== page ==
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‘My Days of Mercy’ Review: Ellen Page and Kate Mara Find Love Across Party Lines in Heavy-Handed Capital-Punishment Drama — TIFF

"My Days of Mercy" is so much more than a lesbian romance — too much more. Killer Films' latest strains to find the light in a densely packed story.

ellen page kate mara lesbian

Courtesy of TIFF

Of all the possible twists in the star-crossed -overs genre, falling in love across the chain link fences dividing pro– and anti–death penalty activists is nothing if not novel. Throw in the wrench of sexual awakening, class differences, and the impending death of a parent, and you’ve got a lot of issues to handle in a single movie. The greatest triumph of “My Days of Mercy” is that it handles such heavy subject matter with grace and — mercifully — as light a touch as good taste will allow. Of course, that successful execution only goes so far in a lesbian romance about capital punishment. That’s a tough sell, no matter your politics.

Produced by stars Ellen Page and Kate Mara, along with Killer Films’ Christine Vachon, the film tells the story of a young activist named Lucy (Page) whose life is altered unimaginably by a tragedy that landed her father on death row. With her sister Martha (a smoldering Amy Seimetz) and a little brother nearly her size (Charlie Shotwell), Lucy spends weekends attending executions with a tight-knit community of death-penalty activists.

Rolling out of the family’s weathered Winnebago, Lucy locks eyes with the stunningly put together Mercy (Mara). Their connection is immediately charged, but complicated once Lucy realizes Mercy is there with the other side. Her father’s partner was murdered, and she’s confident that the key to her peace is justice served.

Despite her apparent politics, Mercy is an ebullient flirt, interrupting Lucy’s smoke breaks to ply her with brazen compliments. (Cue cheeky rhetorical questions like, “How is it possible you don’t have a boyfriend?”). Lucy is reluctant in person, but back home she is all secret smiles and hummed love songs. Mercy is the only bright spot in a bleak home life; Lucy and Martha’s sole focus is on exonerating their father, whose innocence they defend passionately.

There is nothing they would not do to help him, including Martha’s ongoing relationship with their lawyer, Weldon (Brian Geraghty). “How was your pro-boning?” Lucy asks him in the morning, her distaste emanating from the flippant taunt — the kind Page has built a career on delivering. Martha insists she likes Weldon, and the movie never gives cause to doubt his decency. Love, like justice, is rarely black and white.

Mercy is an equally alluring and frustrating beloved, coming on strong and then backing off as soon as Lucy shows signs of reciprocation. Their first chaste kiss is shared after Lucy unloads her story, sobbing into Mercy’s beckoning lap. (Page contorts her tiny features into so many acrobatic facial feats; it’s as if she thinks ugly crying is the hallmark of good acting). Thankfully, Mercy’s cat-and-mouse game only lasts so long, and the two show that Winnebago the most action it’s seen since Jack Nicholson and Meryl Streep in “Ironweed.”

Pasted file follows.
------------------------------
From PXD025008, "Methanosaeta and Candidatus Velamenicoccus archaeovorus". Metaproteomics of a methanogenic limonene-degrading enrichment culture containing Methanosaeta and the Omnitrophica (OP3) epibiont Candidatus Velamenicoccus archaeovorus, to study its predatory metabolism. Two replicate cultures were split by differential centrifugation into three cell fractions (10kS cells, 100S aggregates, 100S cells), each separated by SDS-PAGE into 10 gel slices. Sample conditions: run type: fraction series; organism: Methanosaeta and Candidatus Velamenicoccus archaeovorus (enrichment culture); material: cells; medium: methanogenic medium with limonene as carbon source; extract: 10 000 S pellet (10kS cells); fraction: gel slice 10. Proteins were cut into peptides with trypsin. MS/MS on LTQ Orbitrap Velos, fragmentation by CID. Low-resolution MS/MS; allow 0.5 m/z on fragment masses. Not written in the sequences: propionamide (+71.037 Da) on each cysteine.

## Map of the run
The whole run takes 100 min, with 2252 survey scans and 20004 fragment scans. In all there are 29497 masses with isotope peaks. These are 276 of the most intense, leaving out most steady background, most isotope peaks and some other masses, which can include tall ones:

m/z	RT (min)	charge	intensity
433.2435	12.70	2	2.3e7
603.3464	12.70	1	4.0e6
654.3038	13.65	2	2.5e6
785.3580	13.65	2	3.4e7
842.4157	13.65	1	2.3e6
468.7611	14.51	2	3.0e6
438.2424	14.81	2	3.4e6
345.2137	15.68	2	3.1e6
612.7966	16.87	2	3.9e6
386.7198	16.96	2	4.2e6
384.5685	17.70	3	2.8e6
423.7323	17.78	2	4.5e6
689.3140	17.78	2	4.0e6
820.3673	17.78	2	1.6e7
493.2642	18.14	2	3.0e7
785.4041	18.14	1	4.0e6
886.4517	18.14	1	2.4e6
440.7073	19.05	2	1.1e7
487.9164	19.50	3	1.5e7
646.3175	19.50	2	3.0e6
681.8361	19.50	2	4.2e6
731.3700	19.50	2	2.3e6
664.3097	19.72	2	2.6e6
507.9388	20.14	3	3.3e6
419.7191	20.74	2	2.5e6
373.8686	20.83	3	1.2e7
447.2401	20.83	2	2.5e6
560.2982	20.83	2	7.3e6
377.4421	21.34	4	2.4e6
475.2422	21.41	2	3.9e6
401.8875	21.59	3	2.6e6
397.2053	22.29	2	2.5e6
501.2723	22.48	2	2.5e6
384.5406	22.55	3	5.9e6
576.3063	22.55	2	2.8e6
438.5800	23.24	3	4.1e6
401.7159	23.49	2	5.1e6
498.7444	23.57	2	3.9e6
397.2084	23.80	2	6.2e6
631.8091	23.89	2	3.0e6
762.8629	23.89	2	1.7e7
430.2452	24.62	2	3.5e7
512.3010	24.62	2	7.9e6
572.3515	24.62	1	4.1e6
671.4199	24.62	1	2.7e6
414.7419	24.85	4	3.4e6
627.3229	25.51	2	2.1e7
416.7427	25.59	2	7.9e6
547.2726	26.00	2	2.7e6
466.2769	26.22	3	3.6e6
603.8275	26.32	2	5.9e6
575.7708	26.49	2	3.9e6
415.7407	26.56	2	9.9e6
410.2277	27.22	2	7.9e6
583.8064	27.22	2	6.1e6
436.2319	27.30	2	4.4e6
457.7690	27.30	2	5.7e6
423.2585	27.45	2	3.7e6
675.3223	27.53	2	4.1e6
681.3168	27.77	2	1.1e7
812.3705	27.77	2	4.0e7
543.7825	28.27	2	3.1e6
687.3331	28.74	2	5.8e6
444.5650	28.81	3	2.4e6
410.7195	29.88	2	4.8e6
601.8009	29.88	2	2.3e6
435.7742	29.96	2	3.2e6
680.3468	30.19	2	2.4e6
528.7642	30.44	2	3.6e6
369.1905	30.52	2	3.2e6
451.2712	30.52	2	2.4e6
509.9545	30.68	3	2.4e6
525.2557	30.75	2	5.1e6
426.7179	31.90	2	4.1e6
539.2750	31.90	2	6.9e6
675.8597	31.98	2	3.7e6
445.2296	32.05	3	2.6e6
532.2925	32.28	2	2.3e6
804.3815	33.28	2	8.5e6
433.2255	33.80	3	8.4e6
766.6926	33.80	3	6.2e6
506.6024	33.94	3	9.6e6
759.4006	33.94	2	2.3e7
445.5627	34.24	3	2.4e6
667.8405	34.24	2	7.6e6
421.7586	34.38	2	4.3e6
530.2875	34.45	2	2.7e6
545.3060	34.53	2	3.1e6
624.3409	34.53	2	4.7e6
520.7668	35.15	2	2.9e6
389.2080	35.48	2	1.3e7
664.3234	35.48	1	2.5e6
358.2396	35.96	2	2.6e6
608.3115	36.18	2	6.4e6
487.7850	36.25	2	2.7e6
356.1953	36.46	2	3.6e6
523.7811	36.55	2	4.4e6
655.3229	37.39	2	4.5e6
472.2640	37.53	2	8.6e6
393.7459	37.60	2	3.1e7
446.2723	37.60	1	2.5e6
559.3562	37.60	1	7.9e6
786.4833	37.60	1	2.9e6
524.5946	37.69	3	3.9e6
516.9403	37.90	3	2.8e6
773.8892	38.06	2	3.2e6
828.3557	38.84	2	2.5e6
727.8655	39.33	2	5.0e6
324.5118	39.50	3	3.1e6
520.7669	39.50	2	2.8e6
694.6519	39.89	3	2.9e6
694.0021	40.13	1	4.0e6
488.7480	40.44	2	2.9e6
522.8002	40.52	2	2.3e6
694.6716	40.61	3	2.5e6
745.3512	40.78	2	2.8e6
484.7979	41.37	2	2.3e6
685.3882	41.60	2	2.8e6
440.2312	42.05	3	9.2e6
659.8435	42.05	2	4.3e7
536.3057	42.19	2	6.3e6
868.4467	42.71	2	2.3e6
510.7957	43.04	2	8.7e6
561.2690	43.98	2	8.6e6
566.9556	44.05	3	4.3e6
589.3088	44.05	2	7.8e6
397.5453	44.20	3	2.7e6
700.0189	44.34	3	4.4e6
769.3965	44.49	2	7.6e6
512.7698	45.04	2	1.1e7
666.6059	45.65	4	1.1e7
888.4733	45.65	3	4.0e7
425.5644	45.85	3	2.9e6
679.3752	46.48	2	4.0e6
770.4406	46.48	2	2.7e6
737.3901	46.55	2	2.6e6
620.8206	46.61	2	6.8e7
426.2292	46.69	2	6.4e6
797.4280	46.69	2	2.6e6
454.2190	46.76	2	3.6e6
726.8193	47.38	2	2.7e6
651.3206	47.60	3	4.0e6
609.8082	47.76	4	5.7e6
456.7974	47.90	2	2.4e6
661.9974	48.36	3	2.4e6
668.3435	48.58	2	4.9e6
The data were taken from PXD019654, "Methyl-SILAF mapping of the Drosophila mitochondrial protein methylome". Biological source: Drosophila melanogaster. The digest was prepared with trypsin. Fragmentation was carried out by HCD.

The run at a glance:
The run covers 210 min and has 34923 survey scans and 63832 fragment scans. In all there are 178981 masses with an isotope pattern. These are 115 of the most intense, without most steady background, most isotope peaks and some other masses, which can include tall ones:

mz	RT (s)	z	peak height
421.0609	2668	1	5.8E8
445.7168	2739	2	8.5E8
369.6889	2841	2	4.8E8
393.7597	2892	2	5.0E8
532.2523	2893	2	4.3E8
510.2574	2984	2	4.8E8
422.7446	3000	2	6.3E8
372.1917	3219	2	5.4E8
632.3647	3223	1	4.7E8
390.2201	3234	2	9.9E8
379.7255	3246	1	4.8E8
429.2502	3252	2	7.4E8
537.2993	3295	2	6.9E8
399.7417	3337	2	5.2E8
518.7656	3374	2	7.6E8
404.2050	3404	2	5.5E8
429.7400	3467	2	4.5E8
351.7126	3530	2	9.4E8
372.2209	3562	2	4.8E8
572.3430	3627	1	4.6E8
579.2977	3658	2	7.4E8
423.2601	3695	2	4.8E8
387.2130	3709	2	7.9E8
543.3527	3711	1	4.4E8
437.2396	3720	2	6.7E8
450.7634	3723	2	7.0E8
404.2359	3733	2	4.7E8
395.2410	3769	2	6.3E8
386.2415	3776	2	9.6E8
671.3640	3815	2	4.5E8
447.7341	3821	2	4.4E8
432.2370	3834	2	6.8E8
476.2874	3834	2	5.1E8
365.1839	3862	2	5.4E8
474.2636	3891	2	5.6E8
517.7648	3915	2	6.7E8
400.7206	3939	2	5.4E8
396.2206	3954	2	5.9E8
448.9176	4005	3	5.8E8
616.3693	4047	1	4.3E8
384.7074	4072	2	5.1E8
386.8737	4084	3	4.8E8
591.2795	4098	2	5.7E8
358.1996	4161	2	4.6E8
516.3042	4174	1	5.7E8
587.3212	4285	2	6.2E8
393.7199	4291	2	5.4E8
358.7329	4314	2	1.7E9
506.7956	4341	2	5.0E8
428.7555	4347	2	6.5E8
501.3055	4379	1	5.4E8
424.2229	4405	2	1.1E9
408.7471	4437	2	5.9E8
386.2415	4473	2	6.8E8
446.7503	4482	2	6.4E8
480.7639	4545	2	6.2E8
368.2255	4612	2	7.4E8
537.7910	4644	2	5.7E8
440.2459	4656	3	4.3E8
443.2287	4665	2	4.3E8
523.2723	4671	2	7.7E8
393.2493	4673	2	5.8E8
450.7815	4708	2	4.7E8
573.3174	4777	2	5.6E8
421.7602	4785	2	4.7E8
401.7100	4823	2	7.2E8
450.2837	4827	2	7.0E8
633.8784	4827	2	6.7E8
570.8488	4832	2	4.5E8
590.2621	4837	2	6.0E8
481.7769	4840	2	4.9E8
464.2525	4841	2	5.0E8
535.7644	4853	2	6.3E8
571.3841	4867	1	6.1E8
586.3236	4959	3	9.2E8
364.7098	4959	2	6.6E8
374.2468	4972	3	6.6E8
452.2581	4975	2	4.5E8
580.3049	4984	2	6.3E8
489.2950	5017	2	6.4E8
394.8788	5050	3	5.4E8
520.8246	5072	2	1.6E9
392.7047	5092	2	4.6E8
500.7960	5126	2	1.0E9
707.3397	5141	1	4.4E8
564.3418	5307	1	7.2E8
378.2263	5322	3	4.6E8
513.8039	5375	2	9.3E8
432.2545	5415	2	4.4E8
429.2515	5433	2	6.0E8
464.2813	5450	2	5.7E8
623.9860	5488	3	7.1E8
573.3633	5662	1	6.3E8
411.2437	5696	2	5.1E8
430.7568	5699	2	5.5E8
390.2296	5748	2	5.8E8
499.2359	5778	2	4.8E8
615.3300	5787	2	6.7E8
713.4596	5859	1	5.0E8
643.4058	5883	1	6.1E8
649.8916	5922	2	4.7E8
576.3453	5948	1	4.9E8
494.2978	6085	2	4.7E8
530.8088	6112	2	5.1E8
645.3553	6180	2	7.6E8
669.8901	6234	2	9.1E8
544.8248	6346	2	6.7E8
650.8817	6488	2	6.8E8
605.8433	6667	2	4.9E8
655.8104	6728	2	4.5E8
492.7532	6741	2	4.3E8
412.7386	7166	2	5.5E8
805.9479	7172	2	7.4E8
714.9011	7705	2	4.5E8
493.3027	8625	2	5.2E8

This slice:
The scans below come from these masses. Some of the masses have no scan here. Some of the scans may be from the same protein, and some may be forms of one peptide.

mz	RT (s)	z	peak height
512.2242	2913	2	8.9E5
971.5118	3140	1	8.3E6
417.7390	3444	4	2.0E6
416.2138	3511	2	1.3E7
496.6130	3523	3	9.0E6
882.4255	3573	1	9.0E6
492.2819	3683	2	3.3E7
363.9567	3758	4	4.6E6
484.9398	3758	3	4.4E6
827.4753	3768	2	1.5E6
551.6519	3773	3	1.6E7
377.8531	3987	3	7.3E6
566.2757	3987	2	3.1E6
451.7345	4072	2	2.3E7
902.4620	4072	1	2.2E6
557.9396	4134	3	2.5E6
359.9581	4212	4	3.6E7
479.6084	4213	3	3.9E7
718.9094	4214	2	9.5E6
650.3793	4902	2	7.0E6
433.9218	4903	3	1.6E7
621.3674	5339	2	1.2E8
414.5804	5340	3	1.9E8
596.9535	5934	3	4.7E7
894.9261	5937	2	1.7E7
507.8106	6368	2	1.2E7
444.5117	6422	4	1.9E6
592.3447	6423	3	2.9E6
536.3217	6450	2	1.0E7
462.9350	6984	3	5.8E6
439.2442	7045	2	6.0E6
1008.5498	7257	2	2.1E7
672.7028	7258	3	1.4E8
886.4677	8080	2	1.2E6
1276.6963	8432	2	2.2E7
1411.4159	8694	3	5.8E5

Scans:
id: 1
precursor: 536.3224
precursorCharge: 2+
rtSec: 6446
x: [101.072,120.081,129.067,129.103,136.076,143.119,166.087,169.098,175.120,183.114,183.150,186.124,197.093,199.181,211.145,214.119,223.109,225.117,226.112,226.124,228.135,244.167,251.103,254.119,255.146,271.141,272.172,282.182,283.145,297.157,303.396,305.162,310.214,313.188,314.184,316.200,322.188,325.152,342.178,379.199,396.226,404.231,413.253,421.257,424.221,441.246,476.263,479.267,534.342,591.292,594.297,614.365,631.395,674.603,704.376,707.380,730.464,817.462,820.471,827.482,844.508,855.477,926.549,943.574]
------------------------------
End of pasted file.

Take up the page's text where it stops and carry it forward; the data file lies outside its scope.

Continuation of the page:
Without dwelling on too many salacious details, the sex scenes in “My Days of Mercy” satisfy (and satisfy, and satisfy). Too often lesbian sex is hyperbolized and misrepresented in the movies, overused for thrills and underused for story. In these scenes, we see both Lucy’s awkwardness and Mercy’s aloofness melt away. Mara and Page’s performances reveal subtle shifts in each character, and their producer credits make the concept of actors having agency during sex scenes more than mere lip service.

Director Tali Shalom-Ezer shows remarkable restraint with her third feature, infusing the densely packed material with nuance and levity. Joe Barton’s script has a lot to do, and he manages to balance the seemingly disparate elements with an expert touch. Still, it’s a lot to saddle a so-called “lesbian romance” with, which is how the film will no doubt be packaged. It’s a sign of progress that films involving LGBT elements can explore larger stories, but this is a whole lot of story to explore. It’s jarring to bounce between Lucy’s sexual awakening and her coming to grips with her father’s potential guilt and death, and the connection between the two themes is murky at best.

Martha is the far more interesting character, both because Seimetz is so outstanding and because her journey is more defined. She’s not prepared to accept the darkness at the center of her family, and she’s running away from it as fast as she can, Winnebago in tow. Sex and relationships are a means to an end for her, and she’s using Weldon as much as he’s using her. Compared to Martha’s underexplored journey, Lucy and Mercy’s simple first love story feels one-dimensional.

If “My Days of Mercy” was not prepared to grapple with its deeper themes, it should have left them out entirely. By burying its sweetly rendered lesbian romance in a dense drama about capital punishment, it does a disservice to both stories. The movie doesn’t buckle under the weight of its ambitions, and in straining to find the light it ends up engaging and compelling — even if it is overly complex.

Grade: B-

“My Days of Mercy” premiered at the Toronto International Film Festival.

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